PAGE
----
Are your friends going away on a last-minute trip? Did some festival tickets suddenly become available? Have you been more stressed than normal lately? You no longer need to juggle your time off around your work colleagues’ prebooked holidays. Your only concern is with your current clients. Treat them well. Then treat yourself. There’s no boss to give you a Christmas bonus, or to tell you to have the rest of the day off. That privilege rests on your shoulders. Don’t let it slip away.

Since going independent, in addition to working harder, I’ve seen a lot more of the world, too, spending time off in Malaysia, Spain, Russia, Thailand, the United States, India, China, Turkey, Vietnam, and many other destinations. I would never have had the time off to do so many things had I still been working in someone else’s office.

CON: You don’t get paid for time off

A definite downside of self-employment—you can forget about those paid holidays, paid sick days, and paid maternity/paternity leave days. Those are comforts you can no longer afford, unless you add passive income streams into your business. (Speaking of those, we’ll get to some in chapter 20.)

PRO: You get to wear a lot of different hats

Design, branding, marketing, communications, project management, accounting, public relations, business management, IT, Web development—these are just a few of the many hats you need to wear. What is it people say about the spice of life?

In my days of formal education, I took a post-graduate course in management, and although I don’t manage a team of employees, what I learned from that course has definitely helped me tackle the non-design side of my business. You’ll need to be well-rounded, as they say.

CON: Sometimes you just want to wear your favorite hat

Rest assured that at some point you’ll want to be a designer at the exact time you need to be an accountant. I’ve been knee-deep in the design research stage of a project right when it was time to sort out my invoices for the year and file my tax return.

The solution here, of course, is simple time management. When it comes to taxes, for instance, I’ve learned to get mine sorted at the end of the financial year rather than let them interfere with design time later. The point is, you can’t ignore the other hats no matter how uncomfortable the fit.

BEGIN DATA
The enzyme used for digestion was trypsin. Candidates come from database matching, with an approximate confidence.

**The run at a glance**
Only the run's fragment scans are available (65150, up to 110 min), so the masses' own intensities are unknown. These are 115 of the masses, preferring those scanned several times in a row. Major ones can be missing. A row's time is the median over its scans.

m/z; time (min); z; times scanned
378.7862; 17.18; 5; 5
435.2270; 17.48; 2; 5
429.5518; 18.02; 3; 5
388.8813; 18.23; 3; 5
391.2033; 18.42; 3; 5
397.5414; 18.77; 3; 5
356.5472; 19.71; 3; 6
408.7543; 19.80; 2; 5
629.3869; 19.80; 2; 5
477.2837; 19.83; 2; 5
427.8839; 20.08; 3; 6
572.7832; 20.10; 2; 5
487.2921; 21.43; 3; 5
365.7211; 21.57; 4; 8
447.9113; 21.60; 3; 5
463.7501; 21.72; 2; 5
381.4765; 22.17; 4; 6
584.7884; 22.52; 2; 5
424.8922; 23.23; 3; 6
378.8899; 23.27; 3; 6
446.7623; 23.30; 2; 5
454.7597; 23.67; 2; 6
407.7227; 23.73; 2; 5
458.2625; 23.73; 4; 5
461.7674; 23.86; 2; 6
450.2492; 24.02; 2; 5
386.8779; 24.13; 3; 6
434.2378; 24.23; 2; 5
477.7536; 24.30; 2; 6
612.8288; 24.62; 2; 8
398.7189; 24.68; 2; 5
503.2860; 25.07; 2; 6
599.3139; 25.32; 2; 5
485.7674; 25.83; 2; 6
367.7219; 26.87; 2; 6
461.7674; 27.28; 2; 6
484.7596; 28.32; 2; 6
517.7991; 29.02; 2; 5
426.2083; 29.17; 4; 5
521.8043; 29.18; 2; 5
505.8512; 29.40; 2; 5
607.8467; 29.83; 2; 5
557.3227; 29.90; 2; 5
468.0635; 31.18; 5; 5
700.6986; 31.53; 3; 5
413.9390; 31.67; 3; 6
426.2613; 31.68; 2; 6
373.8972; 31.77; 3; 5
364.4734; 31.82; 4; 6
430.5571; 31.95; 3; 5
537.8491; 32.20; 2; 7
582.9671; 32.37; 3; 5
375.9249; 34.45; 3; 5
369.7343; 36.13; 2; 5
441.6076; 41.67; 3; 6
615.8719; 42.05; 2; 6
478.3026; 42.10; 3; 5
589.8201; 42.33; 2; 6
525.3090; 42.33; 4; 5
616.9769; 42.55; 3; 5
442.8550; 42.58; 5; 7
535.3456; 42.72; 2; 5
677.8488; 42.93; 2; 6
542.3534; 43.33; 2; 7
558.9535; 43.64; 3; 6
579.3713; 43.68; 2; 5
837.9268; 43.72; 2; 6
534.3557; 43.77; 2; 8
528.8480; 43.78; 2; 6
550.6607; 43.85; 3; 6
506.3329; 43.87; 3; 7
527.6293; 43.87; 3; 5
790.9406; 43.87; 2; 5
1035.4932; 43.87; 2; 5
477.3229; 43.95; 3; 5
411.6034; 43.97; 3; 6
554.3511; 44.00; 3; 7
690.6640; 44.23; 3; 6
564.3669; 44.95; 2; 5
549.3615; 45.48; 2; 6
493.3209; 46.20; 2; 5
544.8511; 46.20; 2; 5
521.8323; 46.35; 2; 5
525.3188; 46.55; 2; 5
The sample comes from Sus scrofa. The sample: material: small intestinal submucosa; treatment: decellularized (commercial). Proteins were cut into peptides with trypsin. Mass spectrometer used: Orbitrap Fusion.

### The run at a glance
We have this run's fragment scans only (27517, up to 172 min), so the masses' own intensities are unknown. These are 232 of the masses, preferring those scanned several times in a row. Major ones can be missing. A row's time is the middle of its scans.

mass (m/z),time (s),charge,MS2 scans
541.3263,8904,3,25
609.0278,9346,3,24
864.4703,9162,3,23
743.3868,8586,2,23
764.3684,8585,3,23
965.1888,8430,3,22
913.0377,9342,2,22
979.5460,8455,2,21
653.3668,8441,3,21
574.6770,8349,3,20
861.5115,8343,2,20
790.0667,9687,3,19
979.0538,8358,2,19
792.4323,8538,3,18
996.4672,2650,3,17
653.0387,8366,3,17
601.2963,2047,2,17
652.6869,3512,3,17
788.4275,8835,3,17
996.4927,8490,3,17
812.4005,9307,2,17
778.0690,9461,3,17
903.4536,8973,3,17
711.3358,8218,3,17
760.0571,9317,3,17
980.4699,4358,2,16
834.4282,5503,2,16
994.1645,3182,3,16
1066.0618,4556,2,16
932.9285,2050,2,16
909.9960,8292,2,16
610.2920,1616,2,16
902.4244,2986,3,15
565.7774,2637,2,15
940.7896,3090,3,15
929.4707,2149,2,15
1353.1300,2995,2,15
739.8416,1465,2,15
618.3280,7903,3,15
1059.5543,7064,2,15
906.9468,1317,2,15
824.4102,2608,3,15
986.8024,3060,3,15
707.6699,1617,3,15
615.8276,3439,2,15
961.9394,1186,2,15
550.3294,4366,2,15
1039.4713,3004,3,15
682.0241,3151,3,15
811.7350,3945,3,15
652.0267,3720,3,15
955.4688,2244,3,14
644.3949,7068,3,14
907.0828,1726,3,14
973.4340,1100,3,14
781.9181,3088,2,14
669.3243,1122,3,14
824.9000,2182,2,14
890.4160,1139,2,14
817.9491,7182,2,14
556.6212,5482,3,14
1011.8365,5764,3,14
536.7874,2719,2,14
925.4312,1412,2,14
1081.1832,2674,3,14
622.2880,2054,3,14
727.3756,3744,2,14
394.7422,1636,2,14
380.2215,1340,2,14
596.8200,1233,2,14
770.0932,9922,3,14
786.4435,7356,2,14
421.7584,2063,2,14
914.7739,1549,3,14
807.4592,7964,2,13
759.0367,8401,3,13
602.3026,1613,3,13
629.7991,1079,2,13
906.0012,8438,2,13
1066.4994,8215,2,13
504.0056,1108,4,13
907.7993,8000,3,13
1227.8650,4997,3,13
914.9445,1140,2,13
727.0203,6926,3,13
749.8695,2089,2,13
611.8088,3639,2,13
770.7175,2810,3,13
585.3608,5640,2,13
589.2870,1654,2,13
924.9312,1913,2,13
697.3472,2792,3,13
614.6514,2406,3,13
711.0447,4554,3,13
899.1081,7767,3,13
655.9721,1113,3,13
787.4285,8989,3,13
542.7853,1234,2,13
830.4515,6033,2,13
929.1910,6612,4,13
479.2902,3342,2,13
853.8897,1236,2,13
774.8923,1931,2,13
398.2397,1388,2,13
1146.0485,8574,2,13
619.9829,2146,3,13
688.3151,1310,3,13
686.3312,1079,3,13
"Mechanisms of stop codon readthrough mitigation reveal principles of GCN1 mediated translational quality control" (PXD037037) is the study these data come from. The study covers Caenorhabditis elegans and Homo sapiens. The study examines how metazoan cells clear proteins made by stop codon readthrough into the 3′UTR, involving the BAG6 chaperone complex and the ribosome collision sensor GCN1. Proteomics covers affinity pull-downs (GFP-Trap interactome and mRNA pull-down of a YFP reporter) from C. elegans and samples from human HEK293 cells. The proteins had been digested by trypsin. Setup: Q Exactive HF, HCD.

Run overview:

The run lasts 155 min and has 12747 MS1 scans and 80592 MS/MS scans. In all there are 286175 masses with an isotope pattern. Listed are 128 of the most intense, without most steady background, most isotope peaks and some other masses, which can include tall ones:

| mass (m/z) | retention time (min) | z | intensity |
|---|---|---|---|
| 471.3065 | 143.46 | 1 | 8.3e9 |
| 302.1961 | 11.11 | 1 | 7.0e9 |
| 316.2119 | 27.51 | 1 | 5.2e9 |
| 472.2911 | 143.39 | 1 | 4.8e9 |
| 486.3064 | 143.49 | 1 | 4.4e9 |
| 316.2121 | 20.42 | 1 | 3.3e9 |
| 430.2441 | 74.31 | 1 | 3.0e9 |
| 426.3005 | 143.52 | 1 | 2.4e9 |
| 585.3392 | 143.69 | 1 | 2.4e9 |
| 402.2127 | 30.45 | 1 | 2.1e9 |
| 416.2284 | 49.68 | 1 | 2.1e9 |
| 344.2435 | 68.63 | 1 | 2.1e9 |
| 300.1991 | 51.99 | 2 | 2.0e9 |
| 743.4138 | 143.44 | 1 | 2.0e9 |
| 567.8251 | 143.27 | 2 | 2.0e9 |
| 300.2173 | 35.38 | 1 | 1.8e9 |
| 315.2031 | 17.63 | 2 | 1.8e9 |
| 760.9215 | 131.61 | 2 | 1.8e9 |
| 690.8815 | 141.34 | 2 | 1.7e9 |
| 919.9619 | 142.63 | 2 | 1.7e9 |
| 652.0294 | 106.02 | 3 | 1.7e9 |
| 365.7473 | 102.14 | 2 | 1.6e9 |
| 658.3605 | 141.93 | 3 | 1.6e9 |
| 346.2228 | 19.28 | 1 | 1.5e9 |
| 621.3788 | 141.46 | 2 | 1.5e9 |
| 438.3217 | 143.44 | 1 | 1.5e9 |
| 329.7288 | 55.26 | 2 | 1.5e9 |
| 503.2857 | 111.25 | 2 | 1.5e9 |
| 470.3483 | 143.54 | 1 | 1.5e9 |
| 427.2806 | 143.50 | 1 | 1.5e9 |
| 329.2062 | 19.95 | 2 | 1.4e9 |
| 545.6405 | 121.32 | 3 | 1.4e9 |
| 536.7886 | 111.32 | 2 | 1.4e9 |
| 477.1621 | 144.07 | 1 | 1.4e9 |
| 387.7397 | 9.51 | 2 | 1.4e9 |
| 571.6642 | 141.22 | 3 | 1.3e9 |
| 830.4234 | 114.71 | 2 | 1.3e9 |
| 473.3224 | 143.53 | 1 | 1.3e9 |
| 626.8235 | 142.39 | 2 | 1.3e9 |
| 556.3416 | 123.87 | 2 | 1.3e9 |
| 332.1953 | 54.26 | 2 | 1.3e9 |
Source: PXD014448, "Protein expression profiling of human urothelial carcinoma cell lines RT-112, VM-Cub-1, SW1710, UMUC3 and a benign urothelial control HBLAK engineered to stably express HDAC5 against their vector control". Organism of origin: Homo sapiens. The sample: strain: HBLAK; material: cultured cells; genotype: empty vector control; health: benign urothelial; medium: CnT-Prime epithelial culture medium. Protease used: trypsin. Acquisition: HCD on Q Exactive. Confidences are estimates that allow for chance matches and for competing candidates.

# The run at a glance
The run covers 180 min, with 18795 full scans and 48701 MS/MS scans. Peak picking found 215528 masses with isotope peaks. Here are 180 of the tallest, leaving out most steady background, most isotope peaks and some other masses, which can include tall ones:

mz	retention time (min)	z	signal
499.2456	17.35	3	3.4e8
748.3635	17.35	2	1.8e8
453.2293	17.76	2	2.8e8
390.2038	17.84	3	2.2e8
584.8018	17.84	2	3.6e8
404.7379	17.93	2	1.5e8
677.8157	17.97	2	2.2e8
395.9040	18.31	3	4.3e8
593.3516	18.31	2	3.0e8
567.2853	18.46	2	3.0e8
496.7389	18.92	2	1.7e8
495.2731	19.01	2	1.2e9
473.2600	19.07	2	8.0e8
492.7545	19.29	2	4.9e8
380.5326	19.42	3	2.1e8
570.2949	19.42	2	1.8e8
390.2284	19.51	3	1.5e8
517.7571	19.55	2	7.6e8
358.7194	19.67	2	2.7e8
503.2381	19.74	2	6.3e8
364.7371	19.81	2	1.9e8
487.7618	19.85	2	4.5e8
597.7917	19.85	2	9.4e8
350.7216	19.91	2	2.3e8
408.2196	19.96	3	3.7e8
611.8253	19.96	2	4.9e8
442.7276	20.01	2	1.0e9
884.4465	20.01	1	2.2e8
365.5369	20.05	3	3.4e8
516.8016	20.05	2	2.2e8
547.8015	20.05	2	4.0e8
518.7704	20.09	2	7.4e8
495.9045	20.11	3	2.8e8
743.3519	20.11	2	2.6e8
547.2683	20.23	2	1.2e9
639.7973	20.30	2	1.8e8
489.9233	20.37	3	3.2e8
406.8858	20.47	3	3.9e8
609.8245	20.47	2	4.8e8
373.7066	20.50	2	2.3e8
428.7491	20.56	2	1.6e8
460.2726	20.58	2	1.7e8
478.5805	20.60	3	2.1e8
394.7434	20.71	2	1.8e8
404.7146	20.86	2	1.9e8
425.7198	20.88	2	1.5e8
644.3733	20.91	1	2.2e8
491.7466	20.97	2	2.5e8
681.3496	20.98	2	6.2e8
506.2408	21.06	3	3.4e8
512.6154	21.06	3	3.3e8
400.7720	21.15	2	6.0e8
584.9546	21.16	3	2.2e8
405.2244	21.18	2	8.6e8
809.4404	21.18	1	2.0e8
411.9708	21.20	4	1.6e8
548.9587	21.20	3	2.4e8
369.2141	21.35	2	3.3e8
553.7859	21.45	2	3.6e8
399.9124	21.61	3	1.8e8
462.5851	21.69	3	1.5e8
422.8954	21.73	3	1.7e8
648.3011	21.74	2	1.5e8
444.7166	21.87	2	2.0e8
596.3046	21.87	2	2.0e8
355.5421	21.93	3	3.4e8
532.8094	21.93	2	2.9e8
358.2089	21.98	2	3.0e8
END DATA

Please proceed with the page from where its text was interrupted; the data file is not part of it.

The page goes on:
PRO: Your clients come from all walks of life, all around the world

One of the best parts of my job is the amount of variety supplied by my clients. They can just as easily be halfway around the world, in a completely different culture, as they can the other side of town. In fact, given the nature of my search-engine optimization, the clients that find me through my website are actually more likely to hail from the other side of the Atlantic. (You’ll find advice on boosting your own search-engine rankings in chapter 10.)

It’s not just working with different people that inspires me. It’s how the nature of their businesses changes with almost every project. With one project I’ll be learning about surfing, in another about tequila, then in another about luxury fashion or medical advances or digital music. The topics you get to study are limited only by those clients you choose to work with, and that certainly keeps my job interesting.

CON: You probably can’t meet every client in person

It’s hard to beat meeting face-to-face when it comes to building relationships, so with the vast majority of my client base being overseas, I’m unlikely to create bonds as strong as they could be. This doesn’t mean I can’t surpass clients’ expectations. It’s just that I won’t always be in the room to see the delight on their faces.

There’s a positive in there, too, though: On many past projects, I’ve saved valuable time when all the process needs is a video call rather than the hours I would have spent traveling to and from face-to-face meetings.

PRO: The 10-meter commute from bedroom to home studio

Not having to climb into a freezing cold car each winter morning and battle the rush-hour traffic to get to work, as well as paying for gas and parking, are all great reminders of why I chose self-employment. Now I save the money and time I’d normally spend commuting and use those resources to do what I want to do.

CON: The inability to leave your work “at the office”

When your workplace is where you live, it’s all too easy to work incredibly long hours. When your office is meters from your living room, there’s a temptation to pop back into “work” when it’s more important to spend time with your family. Avoid using your laptop in bed, because it’s a lot easier to get a good night’s sleep when you associate your bed with sleeping—not watching TV or reading, and definitely not working. I’ve previously contributed to many sleepless nights by checking emails when propped up by pillows. It has quickly led to an inability to switch off, and when I’ve been able to get some sleep I’ve found myself waking up with headaches after grinding teeth through stress (or waking up with a shove from my wife when my teeth grinding has disturbed her sleep). Self-discipline is essential.

PRO: Taking your laptop outdoors

The sun’s shining, there’s blue sky as far as the eye can see, and it’s definitely not a day to be cooped up in the office. So leave! Get your laptop and head to the park, the beach, the countryside, a beer garden. Or, remember what I said about holidays and taking the afternoon off? Feel free to leave the laptop in the office. Take your partner, instead.

CON: The weather doesn’t always cooperate

I’m not even sure this is a “con.” See the entry on “10-meter commute,” above. Enough said.